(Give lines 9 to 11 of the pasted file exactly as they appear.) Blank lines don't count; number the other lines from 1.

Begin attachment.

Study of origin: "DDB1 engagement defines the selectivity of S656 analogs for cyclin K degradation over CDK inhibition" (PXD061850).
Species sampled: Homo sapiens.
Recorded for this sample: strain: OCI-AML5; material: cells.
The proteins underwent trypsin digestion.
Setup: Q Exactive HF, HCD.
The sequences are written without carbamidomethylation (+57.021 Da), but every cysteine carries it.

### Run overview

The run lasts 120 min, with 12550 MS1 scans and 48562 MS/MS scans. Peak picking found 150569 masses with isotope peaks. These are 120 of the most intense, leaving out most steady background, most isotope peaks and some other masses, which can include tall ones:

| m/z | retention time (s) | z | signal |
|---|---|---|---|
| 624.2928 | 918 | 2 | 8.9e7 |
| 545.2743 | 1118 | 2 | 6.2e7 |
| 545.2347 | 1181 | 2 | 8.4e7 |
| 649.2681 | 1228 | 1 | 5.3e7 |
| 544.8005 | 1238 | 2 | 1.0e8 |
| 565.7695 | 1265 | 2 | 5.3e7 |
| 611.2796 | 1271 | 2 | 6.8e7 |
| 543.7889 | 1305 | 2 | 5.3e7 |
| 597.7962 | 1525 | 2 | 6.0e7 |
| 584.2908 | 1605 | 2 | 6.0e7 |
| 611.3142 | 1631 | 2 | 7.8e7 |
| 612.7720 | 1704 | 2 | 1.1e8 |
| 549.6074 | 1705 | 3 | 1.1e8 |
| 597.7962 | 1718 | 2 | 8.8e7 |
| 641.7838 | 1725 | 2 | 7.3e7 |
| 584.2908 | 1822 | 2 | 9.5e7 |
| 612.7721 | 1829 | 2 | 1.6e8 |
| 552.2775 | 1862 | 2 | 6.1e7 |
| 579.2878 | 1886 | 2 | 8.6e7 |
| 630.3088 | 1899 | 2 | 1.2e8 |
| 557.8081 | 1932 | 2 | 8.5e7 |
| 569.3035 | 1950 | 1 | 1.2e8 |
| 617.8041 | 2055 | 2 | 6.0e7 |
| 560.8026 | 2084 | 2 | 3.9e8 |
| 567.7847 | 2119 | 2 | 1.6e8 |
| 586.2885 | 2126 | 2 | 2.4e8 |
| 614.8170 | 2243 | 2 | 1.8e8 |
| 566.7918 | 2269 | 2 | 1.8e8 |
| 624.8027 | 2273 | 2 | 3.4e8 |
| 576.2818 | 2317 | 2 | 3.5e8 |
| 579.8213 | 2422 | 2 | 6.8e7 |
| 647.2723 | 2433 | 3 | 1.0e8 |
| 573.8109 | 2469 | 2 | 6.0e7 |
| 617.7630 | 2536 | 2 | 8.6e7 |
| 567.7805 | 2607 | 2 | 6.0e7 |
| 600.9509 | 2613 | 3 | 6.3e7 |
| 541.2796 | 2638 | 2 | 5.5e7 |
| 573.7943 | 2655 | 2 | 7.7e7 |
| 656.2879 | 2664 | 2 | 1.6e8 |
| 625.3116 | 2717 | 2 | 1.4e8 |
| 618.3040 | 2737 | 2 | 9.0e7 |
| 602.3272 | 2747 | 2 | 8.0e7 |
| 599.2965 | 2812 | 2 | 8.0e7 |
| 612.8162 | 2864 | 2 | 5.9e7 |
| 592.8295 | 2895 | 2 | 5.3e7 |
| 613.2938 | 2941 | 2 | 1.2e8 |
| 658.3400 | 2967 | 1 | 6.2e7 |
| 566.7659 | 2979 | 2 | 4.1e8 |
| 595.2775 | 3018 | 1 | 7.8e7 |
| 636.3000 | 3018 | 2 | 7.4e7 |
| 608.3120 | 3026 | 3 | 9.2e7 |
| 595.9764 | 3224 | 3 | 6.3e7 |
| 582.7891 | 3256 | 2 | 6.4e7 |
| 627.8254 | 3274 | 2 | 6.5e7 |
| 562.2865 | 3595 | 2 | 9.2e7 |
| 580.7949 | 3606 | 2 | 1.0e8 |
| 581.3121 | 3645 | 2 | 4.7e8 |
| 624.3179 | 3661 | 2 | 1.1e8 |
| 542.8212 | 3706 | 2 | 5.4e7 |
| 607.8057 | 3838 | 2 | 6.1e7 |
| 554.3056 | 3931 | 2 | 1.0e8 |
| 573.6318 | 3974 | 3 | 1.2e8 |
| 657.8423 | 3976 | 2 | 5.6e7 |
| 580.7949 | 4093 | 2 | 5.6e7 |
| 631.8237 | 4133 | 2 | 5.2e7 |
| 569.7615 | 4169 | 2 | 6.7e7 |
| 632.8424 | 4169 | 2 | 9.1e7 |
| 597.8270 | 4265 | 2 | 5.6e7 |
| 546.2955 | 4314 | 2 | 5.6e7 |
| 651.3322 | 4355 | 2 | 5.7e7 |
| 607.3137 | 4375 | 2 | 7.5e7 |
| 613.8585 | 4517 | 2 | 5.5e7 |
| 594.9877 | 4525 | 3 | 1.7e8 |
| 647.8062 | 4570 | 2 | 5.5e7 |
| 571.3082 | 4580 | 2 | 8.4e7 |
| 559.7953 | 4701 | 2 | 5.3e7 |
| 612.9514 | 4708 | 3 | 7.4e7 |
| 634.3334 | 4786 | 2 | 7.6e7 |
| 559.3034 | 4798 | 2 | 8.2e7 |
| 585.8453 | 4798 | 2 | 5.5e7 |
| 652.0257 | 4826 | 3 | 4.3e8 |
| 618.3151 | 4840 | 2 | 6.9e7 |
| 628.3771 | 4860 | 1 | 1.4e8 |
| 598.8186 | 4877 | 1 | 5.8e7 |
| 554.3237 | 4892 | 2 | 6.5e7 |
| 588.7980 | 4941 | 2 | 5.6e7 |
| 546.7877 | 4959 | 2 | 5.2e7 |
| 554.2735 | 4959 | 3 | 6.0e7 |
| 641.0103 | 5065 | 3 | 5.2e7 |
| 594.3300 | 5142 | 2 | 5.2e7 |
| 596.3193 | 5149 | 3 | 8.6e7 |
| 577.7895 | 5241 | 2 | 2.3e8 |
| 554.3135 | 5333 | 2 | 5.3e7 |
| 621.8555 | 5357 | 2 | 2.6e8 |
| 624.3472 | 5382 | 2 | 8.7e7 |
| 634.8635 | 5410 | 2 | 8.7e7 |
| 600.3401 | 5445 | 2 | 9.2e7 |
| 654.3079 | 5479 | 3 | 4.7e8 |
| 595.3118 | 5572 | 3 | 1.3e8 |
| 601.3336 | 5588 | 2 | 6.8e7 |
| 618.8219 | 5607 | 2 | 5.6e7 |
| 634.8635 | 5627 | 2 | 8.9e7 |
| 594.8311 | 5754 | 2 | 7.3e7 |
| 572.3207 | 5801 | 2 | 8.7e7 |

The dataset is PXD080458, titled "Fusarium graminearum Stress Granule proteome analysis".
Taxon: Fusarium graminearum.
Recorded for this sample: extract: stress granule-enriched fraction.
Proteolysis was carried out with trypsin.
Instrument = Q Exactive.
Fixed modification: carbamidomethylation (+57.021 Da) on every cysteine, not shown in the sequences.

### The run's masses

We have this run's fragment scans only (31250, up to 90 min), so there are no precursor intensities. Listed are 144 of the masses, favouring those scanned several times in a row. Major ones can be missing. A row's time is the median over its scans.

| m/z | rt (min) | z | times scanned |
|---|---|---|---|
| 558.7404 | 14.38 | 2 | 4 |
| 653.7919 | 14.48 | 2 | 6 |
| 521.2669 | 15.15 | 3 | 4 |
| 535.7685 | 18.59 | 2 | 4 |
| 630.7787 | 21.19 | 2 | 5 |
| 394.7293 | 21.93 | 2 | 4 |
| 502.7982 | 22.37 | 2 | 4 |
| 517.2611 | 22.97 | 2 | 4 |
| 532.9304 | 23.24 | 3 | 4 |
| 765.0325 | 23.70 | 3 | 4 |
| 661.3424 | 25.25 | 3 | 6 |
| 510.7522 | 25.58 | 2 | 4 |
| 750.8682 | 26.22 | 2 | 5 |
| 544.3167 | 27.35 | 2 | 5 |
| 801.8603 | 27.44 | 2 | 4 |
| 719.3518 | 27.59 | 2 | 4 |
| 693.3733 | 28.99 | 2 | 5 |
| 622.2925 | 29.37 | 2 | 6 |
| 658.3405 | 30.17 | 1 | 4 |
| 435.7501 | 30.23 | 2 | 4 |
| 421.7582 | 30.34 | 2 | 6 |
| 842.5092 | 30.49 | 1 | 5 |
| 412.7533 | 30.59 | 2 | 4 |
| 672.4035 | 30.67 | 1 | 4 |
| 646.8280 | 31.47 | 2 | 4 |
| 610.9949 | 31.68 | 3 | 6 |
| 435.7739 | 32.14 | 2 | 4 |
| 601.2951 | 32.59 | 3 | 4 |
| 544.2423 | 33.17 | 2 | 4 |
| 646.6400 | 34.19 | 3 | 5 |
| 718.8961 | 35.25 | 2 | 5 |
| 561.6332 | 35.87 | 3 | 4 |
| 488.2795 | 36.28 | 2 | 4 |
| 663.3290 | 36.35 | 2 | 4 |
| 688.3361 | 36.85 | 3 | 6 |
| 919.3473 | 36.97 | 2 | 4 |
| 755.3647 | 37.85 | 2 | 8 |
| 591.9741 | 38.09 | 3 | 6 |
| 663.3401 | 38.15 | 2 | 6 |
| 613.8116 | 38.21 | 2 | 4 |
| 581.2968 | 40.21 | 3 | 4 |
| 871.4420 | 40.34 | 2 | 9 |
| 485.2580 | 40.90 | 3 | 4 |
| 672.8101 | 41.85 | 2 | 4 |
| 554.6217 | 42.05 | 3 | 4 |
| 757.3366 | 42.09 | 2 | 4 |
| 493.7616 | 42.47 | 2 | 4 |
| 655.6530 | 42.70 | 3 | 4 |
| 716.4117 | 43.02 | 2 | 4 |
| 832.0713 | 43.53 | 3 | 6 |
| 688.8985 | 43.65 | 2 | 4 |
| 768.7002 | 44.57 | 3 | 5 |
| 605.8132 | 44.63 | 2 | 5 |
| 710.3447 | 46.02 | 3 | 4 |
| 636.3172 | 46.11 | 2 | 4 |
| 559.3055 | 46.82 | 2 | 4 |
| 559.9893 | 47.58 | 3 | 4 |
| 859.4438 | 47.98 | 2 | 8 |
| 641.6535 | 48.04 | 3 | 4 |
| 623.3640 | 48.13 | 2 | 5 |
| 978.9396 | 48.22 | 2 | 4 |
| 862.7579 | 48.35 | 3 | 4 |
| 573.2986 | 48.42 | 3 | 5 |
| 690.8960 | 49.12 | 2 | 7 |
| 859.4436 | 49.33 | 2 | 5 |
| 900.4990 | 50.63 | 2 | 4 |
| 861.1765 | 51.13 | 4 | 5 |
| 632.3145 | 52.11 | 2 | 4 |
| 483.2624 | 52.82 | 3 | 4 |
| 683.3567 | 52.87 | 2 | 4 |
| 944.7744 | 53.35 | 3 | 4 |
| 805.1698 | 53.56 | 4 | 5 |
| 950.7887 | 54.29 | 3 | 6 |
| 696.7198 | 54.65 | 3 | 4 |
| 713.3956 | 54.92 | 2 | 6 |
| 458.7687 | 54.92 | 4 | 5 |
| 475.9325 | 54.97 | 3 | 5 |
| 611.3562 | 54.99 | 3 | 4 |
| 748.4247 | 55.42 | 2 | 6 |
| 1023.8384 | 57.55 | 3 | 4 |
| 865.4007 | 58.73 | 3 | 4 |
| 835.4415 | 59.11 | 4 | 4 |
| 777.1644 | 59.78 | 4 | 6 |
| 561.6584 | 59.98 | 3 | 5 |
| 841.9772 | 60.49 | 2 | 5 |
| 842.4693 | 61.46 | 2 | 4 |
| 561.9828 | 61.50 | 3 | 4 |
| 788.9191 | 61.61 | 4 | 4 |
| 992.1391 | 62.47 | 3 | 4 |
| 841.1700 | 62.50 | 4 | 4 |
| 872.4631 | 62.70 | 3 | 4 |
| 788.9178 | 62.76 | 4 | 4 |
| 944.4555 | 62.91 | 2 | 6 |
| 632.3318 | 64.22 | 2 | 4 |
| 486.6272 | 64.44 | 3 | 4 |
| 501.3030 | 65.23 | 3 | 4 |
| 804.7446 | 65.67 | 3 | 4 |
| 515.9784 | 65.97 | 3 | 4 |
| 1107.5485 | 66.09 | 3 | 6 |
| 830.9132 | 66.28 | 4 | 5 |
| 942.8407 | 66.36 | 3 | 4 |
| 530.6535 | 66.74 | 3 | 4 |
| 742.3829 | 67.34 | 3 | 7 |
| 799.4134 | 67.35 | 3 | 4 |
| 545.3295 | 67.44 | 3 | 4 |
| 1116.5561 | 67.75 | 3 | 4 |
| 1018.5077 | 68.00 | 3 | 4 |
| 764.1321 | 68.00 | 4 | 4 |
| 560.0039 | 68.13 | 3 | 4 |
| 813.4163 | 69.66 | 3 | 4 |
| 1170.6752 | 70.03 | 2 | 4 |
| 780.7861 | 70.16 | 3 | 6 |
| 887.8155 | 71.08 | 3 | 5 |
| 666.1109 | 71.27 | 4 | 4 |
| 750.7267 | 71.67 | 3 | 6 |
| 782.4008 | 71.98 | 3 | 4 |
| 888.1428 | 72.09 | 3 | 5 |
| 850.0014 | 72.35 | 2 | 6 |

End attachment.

| m/z | retention time (s) | z | signal |
|---|---|---|---|
| 624.2928 | 918 | 2 | 8.9e7 |